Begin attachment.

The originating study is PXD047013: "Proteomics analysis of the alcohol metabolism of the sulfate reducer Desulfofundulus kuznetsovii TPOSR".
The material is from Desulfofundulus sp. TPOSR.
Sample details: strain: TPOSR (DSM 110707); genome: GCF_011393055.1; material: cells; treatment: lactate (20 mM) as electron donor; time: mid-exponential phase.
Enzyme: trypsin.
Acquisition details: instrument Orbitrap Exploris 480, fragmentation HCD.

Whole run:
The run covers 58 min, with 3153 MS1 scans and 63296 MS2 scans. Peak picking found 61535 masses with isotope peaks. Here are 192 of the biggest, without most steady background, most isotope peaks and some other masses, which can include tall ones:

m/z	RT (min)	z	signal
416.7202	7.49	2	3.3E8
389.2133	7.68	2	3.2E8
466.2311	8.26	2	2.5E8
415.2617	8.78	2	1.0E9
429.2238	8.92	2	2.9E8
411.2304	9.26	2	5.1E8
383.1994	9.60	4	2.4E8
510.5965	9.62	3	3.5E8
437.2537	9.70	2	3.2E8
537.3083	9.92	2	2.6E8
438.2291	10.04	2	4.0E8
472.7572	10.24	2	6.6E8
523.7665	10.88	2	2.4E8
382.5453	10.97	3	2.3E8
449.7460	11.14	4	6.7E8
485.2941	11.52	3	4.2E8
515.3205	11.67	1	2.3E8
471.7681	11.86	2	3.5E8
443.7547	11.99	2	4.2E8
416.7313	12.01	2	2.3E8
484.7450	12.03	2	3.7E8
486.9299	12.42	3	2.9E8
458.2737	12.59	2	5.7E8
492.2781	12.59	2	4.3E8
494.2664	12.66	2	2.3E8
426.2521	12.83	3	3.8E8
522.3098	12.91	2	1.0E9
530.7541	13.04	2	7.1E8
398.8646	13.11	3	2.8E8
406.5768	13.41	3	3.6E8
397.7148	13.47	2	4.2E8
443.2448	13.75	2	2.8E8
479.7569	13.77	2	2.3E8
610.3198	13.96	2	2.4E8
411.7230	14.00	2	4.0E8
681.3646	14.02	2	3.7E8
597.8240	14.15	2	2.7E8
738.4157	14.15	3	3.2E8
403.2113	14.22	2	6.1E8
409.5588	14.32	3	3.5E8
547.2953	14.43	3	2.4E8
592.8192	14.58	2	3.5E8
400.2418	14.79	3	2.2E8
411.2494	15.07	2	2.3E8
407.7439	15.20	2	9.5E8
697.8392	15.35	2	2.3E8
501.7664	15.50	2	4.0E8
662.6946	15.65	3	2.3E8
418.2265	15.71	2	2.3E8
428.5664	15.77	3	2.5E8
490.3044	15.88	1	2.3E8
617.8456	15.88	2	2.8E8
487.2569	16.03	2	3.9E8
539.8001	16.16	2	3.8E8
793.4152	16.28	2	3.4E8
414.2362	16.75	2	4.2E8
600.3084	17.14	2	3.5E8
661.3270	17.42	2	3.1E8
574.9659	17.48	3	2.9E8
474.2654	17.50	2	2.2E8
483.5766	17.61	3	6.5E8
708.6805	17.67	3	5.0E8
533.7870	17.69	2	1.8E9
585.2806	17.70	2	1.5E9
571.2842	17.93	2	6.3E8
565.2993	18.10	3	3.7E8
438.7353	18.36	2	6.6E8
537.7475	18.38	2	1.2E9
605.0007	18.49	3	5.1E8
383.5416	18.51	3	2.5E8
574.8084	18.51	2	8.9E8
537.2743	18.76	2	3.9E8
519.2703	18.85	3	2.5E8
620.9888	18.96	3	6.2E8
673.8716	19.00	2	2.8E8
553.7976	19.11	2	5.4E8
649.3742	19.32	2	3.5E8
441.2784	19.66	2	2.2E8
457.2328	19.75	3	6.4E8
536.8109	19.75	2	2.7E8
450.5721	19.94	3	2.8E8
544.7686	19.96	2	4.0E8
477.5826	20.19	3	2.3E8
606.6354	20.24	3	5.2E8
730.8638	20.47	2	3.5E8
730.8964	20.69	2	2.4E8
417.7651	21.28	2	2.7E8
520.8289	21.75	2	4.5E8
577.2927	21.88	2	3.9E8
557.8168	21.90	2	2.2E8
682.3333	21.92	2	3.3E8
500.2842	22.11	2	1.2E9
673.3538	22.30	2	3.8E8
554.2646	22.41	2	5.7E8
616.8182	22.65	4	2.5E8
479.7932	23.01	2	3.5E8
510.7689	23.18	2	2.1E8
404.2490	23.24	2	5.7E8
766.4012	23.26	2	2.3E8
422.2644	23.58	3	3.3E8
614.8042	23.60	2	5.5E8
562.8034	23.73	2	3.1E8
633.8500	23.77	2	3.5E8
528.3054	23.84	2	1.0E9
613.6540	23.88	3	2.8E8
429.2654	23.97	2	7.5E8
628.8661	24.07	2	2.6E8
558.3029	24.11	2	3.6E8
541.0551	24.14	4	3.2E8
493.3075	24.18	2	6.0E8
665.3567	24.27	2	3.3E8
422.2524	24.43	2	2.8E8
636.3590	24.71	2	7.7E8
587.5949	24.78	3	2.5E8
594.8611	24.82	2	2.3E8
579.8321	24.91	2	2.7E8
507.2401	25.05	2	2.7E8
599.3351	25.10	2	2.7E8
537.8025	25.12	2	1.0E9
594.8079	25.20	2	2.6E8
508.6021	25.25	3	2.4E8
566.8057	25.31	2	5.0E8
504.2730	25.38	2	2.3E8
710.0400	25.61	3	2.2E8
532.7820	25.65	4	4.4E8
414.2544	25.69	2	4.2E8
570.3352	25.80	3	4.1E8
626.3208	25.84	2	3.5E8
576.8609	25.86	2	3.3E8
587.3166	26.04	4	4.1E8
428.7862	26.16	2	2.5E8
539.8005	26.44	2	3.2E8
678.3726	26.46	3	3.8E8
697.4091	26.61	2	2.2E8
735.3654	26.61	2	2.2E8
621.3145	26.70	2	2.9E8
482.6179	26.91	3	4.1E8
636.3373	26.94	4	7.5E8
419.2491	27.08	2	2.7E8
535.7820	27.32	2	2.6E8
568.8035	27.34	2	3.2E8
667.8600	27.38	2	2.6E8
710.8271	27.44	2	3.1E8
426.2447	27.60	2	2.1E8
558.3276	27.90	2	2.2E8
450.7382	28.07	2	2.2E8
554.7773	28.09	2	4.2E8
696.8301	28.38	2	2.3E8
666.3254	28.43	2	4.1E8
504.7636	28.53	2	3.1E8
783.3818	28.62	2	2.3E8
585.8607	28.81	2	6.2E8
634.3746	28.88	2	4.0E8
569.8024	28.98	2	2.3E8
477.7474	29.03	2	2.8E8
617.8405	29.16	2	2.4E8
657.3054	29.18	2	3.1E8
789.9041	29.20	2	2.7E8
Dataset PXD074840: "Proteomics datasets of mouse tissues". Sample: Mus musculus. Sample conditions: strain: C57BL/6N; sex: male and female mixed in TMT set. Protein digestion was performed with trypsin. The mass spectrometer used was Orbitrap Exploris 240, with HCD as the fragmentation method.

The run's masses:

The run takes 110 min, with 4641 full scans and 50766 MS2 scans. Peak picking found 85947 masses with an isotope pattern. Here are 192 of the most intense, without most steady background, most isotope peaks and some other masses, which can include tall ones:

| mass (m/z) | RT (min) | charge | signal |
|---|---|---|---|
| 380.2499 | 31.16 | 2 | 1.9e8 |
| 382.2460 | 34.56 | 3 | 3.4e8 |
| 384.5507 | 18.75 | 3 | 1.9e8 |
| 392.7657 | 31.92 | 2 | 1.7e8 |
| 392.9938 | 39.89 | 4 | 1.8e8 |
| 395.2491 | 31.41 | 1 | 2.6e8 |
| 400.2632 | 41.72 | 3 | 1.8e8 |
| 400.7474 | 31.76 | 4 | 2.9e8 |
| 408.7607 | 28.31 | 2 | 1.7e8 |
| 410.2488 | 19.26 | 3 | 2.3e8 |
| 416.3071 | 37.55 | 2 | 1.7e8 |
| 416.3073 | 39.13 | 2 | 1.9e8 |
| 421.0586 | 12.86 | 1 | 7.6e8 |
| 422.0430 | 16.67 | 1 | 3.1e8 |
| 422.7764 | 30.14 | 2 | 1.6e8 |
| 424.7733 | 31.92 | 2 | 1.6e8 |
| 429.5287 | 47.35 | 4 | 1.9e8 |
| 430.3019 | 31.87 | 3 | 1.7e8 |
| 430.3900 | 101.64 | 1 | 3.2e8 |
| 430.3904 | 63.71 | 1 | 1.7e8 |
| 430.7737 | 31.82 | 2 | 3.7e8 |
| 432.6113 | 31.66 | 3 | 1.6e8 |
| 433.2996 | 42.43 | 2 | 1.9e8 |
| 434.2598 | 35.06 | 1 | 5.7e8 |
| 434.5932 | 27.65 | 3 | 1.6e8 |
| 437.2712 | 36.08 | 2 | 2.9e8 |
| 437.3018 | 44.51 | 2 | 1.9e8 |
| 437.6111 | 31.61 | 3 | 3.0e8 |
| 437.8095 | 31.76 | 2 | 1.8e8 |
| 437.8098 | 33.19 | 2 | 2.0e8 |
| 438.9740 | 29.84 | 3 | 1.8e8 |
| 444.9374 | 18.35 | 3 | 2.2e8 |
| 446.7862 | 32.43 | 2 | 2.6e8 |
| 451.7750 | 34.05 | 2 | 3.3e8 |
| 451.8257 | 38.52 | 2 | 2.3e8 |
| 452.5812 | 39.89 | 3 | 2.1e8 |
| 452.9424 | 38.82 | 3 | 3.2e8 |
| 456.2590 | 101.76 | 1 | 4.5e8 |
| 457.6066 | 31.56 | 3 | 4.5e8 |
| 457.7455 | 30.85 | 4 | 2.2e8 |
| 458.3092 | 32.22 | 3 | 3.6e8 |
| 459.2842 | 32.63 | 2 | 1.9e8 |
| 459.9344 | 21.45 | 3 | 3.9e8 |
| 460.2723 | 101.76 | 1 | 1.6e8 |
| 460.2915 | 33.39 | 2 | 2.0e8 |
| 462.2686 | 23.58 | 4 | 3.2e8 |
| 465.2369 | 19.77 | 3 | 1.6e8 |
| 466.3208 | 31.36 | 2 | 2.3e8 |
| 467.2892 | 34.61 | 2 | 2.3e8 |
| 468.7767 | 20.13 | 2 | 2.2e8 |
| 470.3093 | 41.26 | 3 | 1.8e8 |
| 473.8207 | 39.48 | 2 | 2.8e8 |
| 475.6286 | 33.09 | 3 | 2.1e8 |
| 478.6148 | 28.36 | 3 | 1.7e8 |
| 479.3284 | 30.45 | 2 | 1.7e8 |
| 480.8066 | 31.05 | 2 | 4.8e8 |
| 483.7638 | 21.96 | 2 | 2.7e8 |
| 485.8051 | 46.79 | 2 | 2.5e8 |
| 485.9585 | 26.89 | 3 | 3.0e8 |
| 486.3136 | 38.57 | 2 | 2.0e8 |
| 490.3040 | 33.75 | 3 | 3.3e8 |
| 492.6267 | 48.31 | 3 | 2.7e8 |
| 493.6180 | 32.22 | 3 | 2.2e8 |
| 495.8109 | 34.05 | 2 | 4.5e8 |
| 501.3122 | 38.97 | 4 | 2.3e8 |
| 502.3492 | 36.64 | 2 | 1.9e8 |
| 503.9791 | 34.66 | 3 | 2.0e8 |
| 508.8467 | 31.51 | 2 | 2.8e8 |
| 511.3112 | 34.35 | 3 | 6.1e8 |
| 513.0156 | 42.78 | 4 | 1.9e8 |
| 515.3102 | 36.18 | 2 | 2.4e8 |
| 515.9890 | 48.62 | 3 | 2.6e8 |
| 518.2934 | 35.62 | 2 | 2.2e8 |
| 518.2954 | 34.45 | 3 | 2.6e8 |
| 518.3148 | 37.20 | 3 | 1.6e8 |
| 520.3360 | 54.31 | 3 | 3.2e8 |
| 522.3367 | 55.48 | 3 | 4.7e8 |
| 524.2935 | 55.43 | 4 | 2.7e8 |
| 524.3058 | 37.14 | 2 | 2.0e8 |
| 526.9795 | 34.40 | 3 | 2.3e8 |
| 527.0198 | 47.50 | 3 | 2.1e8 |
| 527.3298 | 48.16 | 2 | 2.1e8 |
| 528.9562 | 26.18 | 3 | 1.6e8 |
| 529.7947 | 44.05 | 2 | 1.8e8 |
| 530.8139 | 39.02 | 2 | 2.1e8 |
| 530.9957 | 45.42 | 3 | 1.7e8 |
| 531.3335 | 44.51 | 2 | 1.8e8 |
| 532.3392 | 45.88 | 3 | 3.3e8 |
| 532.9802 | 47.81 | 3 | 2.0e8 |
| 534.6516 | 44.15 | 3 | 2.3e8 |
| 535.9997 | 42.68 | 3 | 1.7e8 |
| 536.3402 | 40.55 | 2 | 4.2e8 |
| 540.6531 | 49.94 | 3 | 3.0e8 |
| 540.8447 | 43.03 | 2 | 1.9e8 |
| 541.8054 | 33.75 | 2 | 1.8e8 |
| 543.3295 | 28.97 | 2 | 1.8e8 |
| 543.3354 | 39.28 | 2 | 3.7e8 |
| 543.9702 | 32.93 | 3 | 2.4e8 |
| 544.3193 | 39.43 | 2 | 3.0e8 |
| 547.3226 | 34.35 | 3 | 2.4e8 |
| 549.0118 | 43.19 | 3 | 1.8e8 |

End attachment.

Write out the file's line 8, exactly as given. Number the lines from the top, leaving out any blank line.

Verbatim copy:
m/z	RT (min)	z	signal